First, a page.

In his first officially published private interview, Chinese Communist Party Chairman Hua Guofeng disclosed that he is concerned about the possibility of spreading Western influences and the emergence of an intellectual elite in China.

China's official New China News Agency released today the text of Hua's Sept. 11 interview with British writer Felix Greene. The release was more than a month late but coincided with Perking's sudden move to put on trail political dissidents who symbolize new interest in Western democracy here and who have drawn the support of some Chinese intellectuals.

The emergence of political dissent here comes as a result of changes in China's domestic and foreign policies. Hua's predecessor, Mao Tsetung, launched the Cultural Revolution in the 1960s to remove from power what he saw as an emerging intellectual and bureaucratic elite.

Mao's successors have reversed some Mao policies in education and have sought greater contacts with Western countries to modernize China's economy. Hua is currently touring Western Europe and plans to visit the United States next year.

In the interview, Hua defended the changes but also cautioned against "elitism."

"As to the emergence of any intellecutal elite, this is something to watch out for," Hua said. He said he thought programs like part-time schools for workers would help spread learning to the masses and prevent the emergence of an elite.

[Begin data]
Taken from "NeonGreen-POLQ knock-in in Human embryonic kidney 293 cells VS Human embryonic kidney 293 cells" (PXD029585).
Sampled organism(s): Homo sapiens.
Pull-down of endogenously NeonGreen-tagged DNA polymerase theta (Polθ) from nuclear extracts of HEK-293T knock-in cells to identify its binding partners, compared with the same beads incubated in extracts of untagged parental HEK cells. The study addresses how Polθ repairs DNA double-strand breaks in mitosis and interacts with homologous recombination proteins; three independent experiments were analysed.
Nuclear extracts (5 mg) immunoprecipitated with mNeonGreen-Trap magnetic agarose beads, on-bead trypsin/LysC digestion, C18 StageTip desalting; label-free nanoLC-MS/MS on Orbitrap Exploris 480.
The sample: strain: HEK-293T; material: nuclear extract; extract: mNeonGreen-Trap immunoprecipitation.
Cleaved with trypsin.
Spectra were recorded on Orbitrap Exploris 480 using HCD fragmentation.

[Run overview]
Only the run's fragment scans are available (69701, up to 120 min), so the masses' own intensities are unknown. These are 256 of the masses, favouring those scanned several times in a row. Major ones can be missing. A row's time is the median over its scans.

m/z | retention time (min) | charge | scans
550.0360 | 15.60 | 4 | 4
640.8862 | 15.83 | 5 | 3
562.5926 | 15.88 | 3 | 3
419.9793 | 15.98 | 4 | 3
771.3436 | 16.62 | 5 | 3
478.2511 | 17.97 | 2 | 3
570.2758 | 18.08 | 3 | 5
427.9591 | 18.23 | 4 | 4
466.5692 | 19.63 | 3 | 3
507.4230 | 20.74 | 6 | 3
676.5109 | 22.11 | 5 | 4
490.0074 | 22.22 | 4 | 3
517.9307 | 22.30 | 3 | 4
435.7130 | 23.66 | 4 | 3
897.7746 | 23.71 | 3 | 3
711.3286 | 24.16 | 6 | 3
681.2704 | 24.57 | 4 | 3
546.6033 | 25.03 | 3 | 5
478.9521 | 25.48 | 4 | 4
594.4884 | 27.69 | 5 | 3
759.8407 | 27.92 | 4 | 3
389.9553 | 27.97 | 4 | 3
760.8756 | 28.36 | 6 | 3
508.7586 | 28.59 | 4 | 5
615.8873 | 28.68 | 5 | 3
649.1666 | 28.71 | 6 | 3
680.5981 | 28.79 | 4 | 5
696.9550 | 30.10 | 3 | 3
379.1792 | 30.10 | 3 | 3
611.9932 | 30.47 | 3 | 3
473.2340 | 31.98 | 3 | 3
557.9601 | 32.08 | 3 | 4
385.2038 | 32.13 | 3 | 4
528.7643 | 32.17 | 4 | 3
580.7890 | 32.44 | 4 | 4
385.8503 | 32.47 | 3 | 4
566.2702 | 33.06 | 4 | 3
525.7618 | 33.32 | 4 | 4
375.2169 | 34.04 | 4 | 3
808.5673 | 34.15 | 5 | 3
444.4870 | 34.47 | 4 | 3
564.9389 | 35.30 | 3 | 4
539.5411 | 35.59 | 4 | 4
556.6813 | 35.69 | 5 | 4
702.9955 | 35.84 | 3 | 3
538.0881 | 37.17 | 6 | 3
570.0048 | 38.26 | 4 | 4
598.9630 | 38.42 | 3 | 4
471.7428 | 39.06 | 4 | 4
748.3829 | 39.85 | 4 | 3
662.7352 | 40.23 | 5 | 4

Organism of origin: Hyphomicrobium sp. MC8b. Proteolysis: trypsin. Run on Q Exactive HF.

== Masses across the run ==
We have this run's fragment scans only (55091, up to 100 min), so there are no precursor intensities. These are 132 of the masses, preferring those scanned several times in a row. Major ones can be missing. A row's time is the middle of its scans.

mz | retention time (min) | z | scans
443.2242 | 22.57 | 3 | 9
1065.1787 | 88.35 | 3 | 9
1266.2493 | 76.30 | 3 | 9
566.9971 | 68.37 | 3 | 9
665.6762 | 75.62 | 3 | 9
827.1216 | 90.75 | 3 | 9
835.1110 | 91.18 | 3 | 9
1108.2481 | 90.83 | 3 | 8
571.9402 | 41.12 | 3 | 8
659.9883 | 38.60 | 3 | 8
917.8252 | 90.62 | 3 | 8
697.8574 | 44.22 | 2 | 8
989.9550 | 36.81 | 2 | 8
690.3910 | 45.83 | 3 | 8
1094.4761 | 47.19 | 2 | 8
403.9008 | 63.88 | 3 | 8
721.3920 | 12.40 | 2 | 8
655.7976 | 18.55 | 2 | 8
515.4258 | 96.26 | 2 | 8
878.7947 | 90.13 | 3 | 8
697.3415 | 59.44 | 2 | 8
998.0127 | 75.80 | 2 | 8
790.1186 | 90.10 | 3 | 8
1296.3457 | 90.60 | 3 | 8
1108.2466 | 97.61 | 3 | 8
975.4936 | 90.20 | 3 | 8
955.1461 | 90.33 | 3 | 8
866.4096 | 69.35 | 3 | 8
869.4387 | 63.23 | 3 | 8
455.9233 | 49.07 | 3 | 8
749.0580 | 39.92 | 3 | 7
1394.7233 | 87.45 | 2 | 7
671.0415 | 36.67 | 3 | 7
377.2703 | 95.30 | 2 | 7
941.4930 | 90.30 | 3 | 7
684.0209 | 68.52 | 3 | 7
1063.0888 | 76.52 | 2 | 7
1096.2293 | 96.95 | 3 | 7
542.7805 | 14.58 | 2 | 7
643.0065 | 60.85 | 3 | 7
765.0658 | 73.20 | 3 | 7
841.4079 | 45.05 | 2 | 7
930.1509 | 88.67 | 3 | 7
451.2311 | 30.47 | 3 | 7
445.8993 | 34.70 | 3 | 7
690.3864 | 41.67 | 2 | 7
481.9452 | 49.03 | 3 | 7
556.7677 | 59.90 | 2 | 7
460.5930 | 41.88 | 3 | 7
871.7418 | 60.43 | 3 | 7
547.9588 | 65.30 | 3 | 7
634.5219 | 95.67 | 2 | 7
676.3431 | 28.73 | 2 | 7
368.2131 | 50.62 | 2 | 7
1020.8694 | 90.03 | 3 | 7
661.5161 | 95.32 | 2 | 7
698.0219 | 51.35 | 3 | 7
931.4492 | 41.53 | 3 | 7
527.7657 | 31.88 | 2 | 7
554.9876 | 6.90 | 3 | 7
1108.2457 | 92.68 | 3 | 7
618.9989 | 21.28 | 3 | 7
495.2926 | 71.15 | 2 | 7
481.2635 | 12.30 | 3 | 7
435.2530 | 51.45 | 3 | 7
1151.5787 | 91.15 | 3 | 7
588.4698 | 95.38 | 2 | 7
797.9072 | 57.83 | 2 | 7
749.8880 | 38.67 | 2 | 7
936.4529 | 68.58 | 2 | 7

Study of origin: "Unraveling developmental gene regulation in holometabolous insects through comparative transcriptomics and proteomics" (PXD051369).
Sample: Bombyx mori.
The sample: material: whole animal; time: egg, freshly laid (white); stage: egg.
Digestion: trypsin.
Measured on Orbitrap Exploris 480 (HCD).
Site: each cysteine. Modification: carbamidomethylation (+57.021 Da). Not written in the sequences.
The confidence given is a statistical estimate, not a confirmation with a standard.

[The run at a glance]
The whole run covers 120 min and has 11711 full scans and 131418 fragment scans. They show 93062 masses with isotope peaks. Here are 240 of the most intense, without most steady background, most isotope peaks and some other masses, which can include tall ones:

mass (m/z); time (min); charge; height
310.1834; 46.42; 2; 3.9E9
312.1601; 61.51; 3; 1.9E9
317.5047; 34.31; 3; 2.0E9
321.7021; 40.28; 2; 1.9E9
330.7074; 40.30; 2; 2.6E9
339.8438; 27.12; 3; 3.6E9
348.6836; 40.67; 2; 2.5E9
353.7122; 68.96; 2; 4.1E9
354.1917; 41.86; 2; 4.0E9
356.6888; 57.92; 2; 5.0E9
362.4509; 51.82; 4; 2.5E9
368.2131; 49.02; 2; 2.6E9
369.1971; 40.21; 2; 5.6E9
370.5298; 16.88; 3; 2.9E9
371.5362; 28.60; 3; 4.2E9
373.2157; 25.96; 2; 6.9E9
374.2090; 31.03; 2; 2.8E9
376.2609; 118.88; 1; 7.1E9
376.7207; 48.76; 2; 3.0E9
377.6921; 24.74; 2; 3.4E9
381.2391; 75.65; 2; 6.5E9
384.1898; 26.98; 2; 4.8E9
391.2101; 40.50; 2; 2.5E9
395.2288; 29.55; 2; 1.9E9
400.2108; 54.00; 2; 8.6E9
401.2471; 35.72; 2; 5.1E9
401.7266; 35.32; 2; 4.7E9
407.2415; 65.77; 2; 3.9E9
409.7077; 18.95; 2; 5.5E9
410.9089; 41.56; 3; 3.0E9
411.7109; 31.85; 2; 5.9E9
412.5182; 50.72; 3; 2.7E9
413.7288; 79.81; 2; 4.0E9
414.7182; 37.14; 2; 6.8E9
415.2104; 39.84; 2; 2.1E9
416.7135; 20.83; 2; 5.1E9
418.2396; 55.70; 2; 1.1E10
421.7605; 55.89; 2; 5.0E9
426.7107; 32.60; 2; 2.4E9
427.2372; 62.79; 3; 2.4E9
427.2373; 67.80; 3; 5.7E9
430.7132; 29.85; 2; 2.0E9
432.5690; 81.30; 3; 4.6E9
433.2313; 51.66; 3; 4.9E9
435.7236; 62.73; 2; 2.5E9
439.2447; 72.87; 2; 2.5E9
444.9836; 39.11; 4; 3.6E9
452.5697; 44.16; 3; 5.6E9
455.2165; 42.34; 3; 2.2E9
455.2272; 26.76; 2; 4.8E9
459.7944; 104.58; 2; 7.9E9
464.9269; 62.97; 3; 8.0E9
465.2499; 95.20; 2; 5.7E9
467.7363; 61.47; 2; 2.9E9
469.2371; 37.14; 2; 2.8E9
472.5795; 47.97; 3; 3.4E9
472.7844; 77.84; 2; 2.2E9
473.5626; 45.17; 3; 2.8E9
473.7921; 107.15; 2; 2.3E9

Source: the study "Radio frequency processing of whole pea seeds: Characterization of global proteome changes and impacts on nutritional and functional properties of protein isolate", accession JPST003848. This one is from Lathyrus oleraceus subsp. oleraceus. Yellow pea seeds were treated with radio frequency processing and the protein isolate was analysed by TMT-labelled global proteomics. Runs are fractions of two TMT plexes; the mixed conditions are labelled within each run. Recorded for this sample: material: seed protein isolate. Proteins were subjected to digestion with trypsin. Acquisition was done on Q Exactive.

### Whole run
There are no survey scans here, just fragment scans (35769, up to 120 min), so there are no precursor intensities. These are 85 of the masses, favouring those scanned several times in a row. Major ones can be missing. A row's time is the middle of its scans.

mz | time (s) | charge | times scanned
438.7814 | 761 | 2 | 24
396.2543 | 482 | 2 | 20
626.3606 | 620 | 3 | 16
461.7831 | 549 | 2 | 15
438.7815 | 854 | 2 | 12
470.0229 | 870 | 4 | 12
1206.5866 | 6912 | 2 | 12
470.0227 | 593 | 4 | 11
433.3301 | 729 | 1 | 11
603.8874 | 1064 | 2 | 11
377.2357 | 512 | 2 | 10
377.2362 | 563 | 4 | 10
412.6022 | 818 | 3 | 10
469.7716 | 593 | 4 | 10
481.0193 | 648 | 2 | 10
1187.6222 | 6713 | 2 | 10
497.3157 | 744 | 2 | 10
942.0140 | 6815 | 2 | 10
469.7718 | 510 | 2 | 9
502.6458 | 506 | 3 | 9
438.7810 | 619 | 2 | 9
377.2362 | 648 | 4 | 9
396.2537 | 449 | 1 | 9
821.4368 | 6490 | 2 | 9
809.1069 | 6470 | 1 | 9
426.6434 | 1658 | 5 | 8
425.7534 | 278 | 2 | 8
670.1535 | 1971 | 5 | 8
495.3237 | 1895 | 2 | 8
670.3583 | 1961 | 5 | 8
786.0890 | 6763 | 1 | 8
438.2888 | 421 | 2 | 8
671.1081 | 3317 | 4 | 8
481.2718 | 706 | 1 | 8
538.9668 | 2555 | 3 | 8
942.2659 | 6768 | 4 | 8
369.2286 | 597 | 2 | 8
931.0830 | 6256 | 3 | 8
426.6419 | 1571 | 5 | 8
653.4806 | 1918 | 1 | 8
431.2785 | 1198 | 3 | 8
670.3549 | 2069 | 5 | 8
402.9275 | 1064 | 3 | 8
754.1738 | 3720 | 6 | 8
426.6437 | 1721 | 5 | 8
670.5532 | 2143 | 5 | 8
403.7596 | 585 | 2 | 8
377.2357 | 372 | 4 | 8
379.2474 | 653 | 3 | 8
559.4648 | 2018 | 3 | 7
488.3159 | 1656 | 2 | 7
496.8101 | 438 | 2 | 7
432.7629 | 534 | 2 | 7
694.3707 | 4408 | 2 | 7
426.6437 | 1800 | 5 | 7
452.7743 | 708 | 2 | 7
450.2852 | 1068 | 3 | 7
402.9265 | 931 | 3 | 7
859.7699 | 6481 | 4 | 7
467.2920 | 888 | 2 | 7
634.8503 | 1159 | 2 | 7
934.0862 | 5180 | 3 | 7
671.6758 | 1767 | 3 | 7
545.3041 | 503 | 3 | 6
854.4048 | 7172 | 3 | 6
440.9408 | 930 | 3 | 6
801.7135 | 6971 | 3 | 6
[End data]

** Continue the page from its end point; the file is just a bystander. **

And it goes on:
When Greene asked Hua if China's modernization, Hua replied, "This is something to watch of for."

He said, "Our accepting foreign investments and increasing economic and cultural exchanges with other countries may, of course, be accompanied by the spread of some Western influences," he said. He said he believed the Chinese "will resist and overcome bad influences."

Hua maintained his silence about his wife and children but revealed some aspects of his personal life. "My father died when I was 6 years old, and I lived with my mother and elder brother," he said. "We were rather poor.

"After graduating from primary school when I was 13, I stayed home for a year because I couldn't afford to attend middle school. When I was 14, I enrolled in a newly opened vocational school and stayed there until July 7, 1937, when the Japanese started their war against China."

Hua said he "joined the revolution" and the Communist Party in 1938, and served in many capacities in the guerrilla war against the Japanese in his mountainous home county iof Jiaocheng, Shanxi.